Indeed, faced with a common threat of China flexing its muscles across Asia, successive US governments of both Republican and Democratic parties have always regarded India as central to the defence architecture of the Indo-Pacific region. In recent months, with China increasingly asserting its economic and military belligerence, those compulsions have become only more ingrained in the foreign policies of India and the US. The continuity of that is reflected in the defence cooperation agreement signed by Prime Minister Modi with the US as a bulwark against China - and thereby one can rest assured that the Indo-US defence and counter-terror cooperation will not only remain intact but is likely to grow even further. It was also during Biden's time as Vice-President that the US officially declared its support for India's membership in a reformed and expanded United Nations Security Council - a key demand of successive Indian governments.
On balancing the relations between India and Pakistan, several experts point to the fact that with a severe trust deficit currently in play between Washington and Islamabad and terror groups targeting American soldiers in Afghanistan, relations between them are at an all-time low. It is also useful to recall that Biden was the Vice-President when President Obama ordered the operation against Osama Bin Laden in the Pakistani garrison town of Abbottabad.
One of the key concern areas where the Biden administration will need to demonstrate its willingness to work with allies like India is trade relations. While Biden's 'Made in America' plan proposes to restrict buying of steel, cement, concrete, building materials and equipment from abroad, India's key demand from the new administration would be the restoration of GSP benefits and the removal of tariffs on steel and aluminium. The US is India's top trading partner with bilateral trade of $88.75 billion recorded in 2019-20, as per Indian government data. According to USTR data, the parameters of which are calculated differently, total trade in goods and services between the two countries for 2019 was more than $146 billion. But from June 2019, President Trump removed India from countries eligible for the Generalized System of Preferences (GSP), thus reinstating tariffs on certain Indian imports. With a new United States Trade Representative (USTR) set to take charge, it would also be a great opportunity to reset the reset button in trade negotiations as well as set the sights on an eventual free trade agreement between India and the US - with manufacturing and supply chain being key highlights as the US seeks to develop a more reliable and less China-centric global trade order. With a comprehensive FTA has remained elusive under the Trump administration, New Delhi has signaled its readiness for a more limited trade deal. In September, Indian commerce minister Piyush Goyal said that Delhi was ready to seal the deal “tomorrow”, but the US government had gone into a slow mode due to COVID-19. At the ministerial '2+2' summit on October 30, a joint statement noted that there were “ongoing discussions” between India's Ministry of Commerce and Industry on market access, removing trade barriers and ease of business.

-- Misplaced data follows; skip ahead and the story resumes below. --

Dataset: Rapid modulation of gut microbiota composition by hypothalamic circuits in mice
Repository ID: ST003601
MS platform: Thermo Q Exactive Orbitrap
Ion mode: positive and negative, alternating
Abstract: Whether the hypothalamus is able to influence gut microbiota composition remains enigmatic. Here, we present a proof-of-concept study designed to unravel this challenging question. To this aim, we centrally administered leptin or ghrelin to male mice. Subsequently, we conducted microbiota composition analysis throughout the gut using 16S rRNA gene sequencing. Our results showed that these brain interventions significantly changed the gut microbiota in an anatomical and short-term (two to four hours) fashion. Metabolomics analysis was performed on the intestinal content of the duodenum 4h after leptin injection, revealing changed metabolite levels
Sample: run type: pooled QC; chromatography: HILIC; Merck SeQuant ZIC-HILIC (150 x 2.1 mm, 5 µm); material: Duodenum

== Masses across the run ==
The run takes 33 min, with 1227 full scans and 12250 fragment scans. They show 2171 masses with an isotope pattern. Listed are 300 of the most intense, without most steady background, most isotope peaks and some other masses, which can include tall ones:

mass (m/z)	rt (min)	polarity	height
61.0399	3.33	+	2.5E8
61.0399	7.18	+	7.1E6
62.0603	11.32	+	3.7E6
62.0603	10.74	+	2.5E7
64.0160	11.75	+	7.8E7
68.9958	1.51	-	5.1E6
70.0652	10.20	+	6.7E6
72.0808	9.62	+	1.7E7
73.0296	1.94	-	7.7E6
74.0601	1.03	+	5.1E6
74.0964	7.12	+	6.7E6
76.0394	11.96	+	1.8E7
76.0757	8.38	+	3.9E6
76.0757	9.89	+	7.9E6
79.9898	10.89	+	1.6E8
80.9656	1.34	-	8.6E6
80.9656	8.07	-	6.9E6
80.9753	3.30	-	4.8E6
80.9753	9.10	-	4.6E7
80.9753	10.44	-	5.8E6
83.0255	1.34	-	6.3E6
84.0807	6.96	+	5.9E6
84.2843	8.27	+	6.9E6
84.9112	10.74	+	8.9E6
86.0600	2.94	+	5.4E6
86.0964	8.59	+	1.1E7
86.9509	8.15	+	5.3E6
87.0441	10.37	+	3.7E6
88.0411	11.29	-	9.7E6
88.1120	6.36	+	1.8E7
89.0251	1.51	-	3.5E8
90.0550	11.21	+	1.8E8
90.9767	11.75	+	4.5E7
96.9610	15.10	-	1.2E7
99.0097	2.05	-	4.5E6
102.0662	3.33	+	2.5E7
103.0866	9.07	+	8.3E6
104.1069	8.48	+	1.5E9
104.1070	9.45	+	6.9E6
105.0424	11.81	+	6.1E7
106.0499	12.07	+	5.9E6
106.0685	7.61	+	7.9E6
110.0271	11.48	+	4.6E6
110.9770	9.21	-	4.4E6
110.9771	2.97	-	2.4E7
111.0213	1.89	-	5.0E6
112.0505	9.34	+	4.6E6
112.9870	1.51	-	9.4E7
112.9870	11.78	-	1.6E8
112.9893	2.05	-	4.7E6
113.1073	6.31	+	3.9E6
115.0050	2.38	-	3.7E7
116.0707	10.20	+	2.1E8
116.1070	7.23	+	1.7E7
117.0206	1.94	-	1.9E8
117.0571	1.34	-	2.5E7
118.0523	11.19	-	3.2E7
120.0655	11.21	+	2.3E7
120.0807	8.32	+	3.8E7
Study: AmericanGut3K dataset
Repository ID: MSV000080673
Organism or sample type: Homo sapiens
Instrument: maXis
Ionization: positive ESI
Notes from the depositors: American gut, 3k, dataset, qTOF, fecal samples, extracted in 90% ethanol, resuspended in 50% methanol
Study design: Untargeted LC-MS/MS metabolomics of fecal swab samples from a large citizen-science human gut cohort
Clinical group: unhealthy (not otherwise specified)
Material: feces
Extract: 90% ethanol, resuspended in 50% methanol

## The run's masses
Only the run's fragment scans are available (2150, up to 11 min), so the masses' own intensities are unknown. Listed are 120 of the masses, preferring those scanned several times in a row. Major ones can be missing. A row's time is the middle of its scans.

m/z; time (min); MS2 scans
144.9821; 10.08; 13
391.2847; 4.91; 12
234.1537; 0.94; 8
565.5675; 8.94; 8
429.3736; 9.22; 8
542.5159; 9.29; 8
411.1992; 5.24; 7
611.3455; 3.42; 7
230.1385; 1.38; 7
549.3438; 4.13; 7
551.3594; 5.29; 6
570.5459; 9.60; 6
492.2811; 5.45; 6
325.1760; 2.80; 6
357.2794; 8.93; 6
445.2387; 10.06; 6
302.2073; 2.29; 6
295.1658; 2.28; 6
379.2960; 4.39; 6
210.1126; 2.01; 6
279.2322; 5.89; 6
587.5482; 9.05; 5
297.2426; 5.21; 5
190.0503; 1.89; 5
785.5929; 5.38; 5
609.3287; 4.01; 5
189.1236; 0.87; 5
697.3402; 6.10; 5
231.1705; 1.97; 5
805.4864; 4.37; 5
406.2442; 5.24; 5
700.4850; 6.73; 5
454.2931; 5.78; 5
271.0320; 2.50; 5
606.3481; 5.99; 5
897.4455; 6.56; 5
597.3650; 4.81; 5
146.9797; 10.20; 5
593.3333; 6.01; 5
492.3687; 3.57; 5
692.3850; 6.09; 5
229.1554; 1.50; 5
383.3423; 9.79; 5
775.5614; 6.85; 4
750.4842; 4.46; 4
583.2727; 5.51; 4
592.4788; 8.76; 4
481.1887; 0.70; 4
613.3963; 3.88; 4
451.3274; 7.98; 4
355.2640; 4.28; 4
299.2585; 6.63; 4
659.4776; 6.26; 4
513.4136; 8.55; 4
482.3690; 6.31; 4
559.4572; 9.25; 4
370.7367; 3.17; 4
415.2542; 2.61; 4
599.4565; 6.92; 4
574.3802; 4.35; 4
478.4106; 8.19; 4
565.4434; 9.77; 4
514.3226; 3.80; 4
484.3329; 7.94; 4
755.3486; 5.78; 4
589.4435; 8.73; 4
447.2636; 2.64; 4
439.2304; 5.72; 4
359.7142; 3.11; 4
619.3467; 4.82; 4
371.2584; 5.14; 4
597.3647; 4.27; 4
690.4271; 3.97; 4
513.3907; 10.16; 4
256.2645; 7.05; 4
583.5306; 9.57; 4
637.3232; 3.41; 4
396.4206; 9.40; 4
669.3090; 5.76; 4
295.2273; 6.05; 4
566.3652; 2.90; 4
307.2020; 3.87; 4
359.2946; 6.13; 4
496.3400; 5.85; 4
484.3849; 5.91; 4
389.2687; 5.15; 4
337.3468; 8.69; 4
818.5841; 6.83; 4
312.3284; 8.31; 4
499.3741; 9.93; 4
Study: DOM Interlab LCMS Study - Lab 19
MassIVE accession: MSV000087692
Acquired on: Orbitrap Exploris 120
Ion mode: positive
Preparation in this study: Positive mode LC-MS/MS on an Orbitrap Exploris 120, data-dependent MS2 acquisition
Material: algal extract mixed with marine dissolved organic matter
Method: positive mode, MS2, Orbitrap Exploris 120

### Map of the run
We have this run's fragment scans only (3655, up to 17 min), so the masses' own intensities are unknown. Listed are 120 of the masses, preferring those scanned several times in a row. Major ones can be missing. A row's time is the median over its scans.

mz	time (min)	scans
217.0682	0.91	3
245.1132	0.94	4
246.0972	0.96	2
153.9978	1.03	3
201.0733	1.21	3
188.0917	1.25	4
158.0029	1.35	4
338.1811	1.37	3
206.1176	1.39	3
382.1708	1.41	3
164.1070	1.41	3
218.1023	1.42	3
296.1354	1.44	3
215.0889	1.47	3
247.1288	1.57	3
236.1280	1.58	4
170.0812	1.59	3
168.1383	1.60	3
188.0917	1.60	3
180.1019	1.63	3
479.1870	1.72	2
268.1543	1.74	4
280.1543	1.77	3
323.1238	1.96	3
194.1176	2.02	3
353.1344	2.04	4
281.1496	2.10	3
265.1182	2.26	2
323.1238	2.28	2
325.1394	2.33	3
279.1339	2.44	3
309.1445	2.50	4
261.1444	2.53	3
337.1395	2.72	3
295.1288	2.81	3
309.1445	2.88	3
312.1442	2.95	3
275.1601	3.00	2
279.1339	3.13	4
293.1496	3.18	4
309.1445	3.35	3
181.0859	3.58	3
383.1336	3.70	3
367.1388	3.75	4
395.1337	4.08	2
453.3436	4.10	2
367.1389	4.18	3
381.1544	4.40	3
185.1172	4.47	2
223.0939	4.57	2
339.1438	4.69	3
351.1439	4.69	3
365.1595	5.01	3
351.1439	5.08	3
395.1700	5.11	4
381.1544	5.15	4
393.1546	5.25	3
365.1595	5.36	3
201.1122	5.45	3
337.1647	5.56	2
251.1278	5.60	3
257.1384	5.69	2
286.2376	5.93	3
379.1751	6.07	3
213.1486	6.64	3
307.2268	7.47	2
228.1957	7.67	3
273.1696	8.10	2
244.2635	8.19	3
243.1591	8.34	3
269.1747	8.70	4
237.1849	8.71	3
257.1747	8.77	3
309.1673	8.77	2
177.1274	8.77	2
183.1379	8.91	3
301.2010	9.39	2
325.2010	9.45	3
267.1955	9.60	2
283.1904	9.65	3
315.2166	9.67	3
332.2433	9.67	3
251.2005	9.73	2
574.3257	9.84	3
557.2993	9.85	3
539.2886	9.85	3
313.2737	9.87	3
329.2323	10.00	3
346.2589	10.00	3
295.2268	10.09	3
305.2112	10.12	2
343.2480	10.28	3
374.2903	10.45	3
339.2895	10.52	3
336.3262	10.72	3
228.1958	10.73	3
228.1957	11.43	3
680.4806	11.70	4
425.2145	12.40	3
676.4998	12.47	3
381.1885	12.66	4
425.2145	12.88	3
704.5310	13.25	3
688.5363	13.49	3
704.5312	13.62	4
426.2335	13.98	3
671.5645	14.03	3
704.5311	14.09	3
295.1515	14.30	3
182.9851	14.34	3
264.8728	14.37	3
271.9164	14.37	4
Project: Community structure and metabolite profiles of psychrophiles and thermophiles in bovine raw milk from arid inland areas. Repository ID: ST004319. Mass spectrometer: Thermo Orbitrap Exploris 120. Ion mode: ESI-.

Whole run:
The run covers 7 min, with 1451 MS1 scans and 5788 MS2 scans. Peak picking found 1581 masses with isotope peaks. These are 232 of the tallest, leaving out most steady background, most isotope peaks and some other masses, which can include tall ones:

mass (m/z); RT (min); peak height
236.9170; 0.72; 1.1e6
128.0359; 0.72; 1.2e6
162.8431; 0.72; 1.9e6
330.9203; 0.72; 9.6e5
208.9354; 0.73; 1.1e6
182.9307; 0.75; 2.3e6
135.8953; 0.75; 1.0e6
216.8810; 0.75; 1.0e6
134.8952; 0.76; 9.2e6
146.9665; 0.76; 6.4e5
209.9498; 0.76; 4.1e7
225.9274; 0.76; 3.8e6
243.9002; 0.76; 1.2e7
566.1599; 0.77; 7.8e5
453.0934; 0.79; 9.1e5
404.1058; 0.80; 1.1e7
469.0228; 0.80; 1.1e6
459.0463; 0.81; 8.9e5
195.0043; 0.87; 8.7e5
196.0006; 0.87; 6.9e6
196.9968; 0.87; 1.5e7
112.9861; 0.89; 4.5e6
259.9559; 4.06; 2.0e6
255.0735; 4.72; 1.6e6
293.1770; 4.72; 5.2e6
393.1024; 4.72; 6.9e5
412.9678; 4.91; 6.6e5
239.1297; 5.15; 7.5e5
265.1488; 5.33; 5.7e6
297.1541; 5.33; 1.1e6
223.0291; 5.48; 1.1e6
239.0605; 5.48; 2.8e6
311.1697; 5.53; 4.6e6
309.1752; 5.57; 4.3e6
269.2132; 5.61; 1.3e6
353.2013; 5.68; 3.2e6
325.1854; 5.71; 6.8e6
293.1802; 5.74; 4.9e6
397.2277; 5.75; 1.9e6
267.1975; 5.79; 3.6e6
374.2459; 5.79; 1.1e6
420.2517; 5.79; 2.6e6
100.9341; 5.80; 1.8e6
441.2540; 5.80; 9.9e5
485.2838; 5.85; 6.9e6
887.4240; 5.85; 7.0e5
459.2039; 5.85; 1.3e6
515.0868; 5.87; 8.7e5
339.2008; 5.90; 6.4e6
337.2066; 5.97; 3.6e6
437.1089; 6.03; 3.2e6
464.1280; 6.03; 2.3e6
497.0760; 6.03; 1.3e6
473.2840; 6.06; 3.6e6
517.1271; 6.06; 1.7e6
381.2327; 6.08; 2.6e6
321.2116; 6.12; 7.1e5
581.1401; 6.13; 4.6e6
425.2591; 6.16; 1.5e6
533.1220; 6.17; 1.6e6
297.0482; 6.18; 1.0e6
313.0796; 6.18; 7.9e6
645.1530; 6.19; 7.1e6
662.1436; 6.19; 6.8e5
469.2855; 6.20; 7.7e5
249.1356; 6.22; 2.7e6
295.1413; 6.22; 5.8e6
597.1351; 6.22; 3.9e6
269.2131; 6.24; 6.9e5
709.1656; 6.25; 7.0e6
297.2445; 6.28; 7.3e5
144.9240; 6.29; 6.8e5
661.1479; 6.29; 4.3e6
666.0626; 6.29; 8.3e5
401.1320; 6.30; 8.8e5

“The US will need partners as it seeks to develop an alternative, and a more reliable and secure supply chain,” said Singh, the former ambassador. “The US global competitiveness in many areas, particularly in digital technologies, will be enhanced through a partnership with India. PM Modi has also spoken of India becoming a trusted partner in supply chains, while also building its self- reliant capabilities. I believe the US and India will both benefit by focusing on exploring cooperation in emerging technology areas such as artificial intelligence, cyber, data, digital, quantum computing. Governments as well as business on both sides should be involved early in a deep dive dialogue on possibilities based on synergies and complementarities. This would also provide a stronger geo-economic basis to the growing geostrategic convergence,” he said.
Coupled with the fact that Biden has vowed to support family-based immigration, increase the number of visas offered for permanent, work-based immigration, reform the temporary visa system for high-skilled jobs and eliminate the limits on employment-based green cards, the new US administration's engagement with New Delhi is certain to take bilateral relations to more enduring heights.